Three million Americans tried weed for the first time last year

Three million Americans tried weed for the first time last year

Biggest change is among older adults

VicesAugust 30, 2019 By Reilly Capps

If the best government data is right, in 2018, 3.1 million people popped their weed cherry.  

Three million new weed users. That's a lot. 

Three million is an Iowa or Nevada's worth of people, or a Lithuania or Mongolia. It's 30 or 40 football stadiums, which, if they all exhaled together, would be pretty cool. 

For comparison, about 5 million Americans tried alcohol for the first time, including 2.4 million teens.

graph - past year initiates of drugs

[Number of people that tried a drug for the first time last year. Chart from the government's Substance Abuse and Mental Health Services Administration.]

Marijuana is illegal at the fedearl level, but legal in some form in most states. And it's long been the most-used drug besides alcohol. Forty-three million Americans used marijuana last year. 

Three million noobs who lit a joint, hit a bong, did a dab, or ate an edible for the first time is one reason U.S. legal weed sales are booming, to around $10 billion last year, up from around $6 billion in 2016.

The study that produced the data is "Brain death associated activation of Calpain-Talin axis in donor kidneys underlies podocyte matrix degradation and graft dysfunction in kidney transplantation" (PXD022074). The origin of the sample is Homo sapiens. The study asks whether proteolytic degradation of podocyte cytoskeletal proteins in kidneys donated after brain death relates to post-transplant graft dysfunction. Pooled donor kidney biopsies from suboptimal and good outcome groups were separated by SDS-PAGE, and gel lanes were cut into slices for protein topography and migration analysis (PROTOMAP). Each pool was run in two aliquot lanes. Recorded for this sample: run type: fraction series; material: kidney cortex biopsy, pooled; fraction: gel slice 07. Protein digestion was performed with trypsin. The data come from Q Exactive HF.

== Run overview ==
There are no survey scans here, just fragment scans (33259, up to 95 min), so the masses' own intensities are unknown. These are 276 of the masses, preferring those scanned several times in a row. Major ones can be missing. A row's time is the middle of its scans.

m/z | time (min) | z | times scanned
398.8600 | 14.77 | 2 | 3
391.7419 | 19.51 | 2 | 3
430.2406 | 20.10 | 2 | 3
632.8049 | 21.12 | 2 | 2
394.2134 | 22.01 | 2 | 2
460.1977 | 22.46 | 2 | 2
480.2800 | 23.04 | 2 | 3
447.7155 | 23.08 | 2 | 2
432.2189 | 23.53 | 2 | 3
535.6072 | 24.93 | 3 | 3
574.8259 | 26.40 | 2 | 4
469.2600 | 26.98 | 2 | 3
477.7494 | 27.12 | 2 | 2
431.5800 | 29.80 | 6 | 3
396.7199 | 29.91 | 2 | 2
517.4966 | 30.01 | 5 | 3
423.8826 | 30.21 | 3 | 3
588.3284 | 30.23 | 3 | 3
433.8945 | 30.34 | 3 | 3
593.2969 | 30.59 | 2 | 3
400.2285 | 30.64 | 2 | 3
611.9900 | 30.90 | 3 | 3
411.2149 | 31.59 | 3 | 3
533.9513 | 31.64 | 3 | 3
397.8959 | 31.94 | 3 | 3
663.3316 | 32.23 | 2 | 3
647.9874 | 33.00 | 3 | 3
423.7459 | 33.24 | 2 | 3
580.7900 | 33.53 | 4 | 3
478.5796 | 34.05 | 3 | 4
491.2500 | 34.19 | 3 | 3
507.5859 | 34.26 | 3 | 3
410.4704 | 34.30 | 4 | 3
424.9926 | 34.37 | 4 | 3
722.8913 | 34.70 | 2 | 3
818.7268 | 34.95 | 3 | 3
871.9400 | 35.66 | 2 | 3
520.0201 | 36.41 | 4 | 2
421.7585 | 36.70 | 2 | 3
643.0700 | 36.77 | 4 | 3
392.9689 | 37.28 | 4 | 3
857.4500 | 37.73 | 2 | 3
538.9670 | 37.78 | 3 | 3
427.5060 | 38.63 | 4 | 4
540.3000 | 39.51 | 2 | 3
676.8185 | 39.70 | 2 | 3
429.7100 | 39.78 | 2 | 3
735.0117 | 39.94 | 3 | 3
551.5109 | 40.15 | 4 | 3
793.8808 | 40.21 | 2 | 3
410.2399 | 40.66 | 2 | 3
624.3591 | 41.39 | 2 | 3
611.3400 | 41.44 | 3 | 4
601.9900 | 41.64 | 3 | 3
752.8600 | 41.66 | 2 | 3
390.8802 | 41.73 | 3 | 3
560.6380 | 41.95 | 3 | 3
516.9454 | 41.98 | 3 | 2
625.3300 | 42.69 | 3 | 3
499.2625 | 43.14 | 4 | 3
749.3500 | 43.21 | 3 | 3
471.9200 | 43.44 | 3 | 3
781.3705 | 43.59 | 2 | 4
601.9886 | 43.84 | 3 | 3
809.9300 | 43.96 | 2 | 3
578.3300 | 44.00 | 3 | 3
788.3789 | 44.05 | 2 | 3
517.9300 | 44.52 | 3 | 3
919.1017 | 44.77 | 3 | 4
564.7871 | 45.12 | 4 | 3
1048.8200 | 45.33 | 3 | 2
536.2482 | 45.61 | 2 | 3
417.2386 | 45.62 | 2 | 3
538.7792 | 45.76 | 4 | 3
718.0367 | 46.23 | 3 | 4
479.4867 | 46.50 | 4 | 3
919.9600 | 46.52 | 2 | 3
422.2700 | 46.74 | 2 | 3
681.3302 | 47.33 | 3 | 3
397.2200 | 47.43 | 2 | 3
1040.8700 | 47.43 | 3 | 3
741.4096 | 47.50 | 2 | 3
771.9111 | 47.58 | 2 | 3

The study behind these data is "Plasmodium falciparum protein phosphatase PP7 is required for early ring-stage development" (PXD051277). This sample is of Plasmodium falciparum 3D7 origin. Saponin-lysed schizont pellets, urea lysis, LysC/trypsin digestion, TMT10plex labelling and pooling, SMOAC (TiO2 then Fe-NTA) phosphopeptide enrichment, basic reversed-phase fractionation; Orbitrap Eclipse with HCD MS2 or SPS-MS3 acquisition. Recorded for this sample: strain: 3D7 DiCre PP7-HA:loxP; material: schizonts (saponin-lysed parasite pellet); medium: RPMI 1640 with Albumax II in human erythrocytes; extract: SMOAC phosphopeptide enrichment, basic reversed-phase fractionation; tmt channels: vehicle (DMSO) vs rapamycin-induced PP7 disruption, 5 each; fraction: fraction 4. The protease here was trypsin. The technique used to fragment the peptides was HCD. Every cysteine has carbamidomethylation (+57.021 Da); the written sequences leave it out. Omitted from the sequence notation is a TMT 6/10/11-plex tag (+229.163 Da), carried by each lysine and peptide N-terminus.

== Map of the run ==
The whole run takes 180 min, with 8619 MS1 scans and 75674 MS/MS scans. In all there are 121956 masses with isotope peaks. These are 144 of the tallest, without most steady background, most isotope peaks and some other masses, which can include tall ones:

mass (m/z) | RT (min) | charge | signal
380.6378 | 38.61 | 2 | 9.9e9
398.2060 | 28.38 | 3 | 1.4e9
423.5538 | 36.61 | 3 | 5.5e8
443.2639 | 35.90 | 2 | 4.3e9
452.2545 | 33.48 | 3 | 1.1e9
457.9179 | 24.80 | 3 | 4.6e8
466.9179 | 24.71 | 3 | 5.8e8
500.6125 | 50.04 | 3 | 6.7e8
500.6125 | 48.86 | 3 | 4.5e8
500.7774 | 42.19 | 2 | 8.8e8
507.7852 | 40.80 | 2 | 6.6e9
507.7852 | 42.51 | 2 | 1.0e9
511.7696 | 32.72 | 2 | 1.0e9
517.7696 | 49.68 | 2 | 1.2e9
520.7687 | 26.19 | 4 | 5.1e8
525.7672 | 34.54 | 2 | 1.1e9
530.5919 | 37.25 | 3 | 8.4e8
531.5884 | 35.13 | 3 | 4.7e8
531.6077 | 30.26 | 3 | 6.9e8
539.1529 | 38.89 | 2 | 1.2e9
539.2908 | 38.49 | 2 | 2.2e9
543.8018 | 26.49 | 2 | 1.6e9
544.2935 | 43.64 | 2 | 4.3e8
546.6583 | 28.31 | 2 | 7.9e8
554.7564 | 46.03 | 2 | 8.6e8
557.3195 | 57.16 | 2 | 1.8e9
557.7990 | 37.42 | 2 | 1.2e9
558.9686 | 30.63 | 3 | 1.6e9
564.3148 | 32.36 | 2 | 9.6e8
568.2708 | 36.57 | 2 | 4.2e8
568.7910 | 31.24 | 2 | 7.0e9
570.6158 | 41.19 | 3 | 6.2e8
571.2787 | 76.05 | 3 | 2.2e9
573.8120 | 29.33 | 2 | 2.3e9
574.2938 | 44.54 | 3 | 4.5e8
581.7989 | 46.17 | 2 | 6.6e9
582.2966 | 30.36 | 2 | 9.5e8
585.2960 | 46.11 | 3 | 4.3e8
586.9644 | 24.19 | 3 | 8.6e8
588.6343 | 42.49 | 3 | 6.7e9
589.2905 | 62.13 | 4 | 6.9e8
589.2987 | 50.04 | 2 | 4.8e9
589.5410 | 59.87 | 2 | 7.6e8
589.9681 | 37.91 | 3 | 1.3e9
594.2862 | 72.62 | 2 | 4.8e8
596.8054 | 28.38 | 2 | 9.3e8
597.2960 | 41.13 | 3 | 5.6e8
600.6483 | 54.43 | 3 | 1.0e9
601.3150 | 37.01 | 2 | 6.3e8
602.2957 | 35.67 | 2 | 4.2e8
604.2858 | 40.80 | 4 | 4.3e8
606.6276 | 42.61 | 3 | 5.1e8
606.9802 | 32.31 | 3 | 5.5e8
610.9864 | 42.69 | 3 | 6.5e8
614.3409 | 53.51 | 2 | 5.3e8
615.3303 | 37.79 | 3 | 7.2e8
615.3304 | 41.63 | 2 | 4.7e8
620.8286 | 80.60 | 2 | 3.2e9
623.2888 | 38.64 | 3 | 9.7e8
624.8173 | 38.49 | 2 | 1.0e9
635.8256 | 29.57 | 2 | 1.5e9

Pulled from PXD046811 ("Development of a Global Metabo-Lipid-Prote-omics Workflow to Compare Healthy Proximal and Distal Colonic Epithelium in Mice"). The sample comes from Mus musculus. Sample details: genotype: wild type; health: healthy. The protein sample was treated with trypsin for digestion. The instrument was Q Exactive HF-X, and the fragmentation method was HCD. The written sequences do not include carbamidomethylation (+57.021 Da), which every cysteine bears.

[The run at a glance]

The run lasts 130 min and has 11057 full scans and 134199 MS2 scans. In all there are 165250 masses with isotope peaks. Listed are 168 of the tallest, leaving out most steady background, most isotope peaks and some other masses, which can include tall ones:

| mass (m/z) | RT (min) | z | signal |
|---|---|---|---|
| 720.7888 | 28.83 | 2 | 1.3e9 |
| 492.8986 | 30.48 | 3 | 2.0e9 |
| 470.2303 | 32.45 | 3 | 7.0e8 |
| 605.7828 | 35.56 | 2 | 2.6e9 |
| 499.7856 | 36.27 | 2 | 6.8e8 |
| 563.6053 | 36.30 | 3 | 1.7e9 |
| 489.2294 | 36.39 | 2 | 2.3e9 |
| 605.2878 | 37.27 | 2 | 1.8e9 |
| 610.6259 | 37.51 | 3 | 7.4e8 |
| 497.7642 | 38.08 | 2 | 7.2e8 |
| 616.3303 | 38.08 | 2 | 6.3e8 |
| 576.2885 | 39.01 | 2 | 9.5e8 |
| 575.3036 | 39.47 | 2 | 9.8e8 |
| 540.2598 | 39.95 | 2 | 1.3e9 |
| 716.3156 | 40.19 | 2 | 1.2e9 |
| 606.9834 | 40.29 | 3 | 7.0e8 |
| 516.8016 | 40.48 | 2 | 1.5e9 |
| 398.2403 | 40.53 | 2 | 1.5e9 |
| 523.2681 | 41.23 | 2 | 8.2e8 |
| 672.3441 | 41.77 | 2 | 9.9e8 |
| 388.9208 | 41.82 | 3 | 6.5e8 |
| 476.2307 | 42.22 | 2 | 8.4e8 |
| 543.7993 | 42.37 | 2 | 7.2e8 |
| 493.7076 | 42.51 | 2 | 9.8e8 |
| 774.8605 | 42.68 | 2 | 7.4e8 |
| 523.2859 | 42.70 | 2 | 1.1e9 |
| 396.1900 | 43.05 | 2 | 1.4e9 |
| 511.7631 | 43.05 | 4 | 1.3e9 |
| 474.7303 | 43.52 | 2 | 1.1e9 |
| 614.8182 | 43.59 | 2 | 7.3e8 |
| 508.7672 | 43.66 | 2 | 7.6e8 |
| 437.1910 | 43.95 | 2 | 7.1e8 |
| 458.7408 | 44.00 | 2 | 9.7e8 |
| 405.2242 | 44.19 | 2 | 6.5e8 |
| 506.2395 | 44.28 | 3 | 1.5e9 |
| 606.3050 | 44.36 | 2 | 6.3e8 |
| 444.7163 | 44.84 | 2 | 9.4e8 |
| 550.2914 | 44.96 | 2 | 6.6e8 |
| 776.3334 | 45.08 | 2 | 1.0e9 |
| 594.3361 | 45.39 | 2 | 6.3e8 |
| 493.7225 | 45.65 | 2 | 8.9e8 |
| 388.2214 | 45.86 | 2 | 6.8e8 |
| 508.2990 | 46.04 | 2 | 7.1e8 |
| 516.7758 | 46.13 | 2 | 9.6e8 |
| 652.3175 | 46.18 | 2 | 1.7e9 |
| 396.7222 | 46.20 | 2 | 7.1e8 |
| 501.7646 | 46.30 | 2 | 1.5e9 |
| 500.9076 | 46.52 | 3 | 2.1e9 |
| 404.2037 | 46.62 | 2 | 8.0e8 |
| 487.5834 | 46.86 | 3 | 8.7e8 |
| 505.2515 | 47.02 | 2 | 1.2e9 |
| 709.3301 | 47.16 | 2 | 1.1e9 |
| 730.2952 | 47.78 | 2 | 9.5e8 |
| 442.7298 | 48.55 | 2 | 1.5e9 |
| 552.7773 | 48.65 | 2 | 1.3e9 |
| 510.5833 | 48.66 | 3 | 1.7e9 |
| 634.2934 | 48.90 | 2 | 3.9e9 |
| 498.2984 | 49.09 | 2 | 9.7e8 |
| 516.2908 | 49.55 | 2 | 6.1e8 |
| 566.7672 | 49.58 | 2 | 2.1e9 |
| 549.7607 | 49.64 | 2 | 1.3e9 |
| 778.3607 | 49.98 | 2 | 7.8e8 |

The numbers of new users every year has been steadily going up this century. About three million people tried weed for the first time in 2017, too, but only about 2.5 million each year in the three years before that. (Only.)

New pot users among 12 to 25 year olds held releatively steady.  

graph - marijuana initiates

[The number of Americans trying weed for the first time jumped between 2016 and 2017, from about 2.5 million noobs a year to more than 3 million (red line). The gains came from older Americans. Graph from SAMHSA.]

To get the data, the Substance Abuse and Mental Health Services Administration interviewed about 70,000 people face-to-face for its annual National Survey on Drug Use and Health in 2018. 

These findings may not be 100 percent accurate, critics say. People have to be truthful about illegal drug use when talking face to face with a government agent. And the data doesn't count homeless people and other who are hard to find. 

Still, these are about the best data that exist, and they're used by politicians, business folks and journalists. 

The most-reported finding from this study this year is that teen marijuana use is not rising. Teen pot use was actually higher in 2016 and peaked in 2002. "Marijuana use disorder" in teens also declined in 2018 — for the seventh straight year. So worries that legalization would spread weed use and abuse to kids haven't panned out. And use among young adults — 18 to 25 — is holding steady. 

It's older adults who are using, and, increasingly, trying weed for the first time.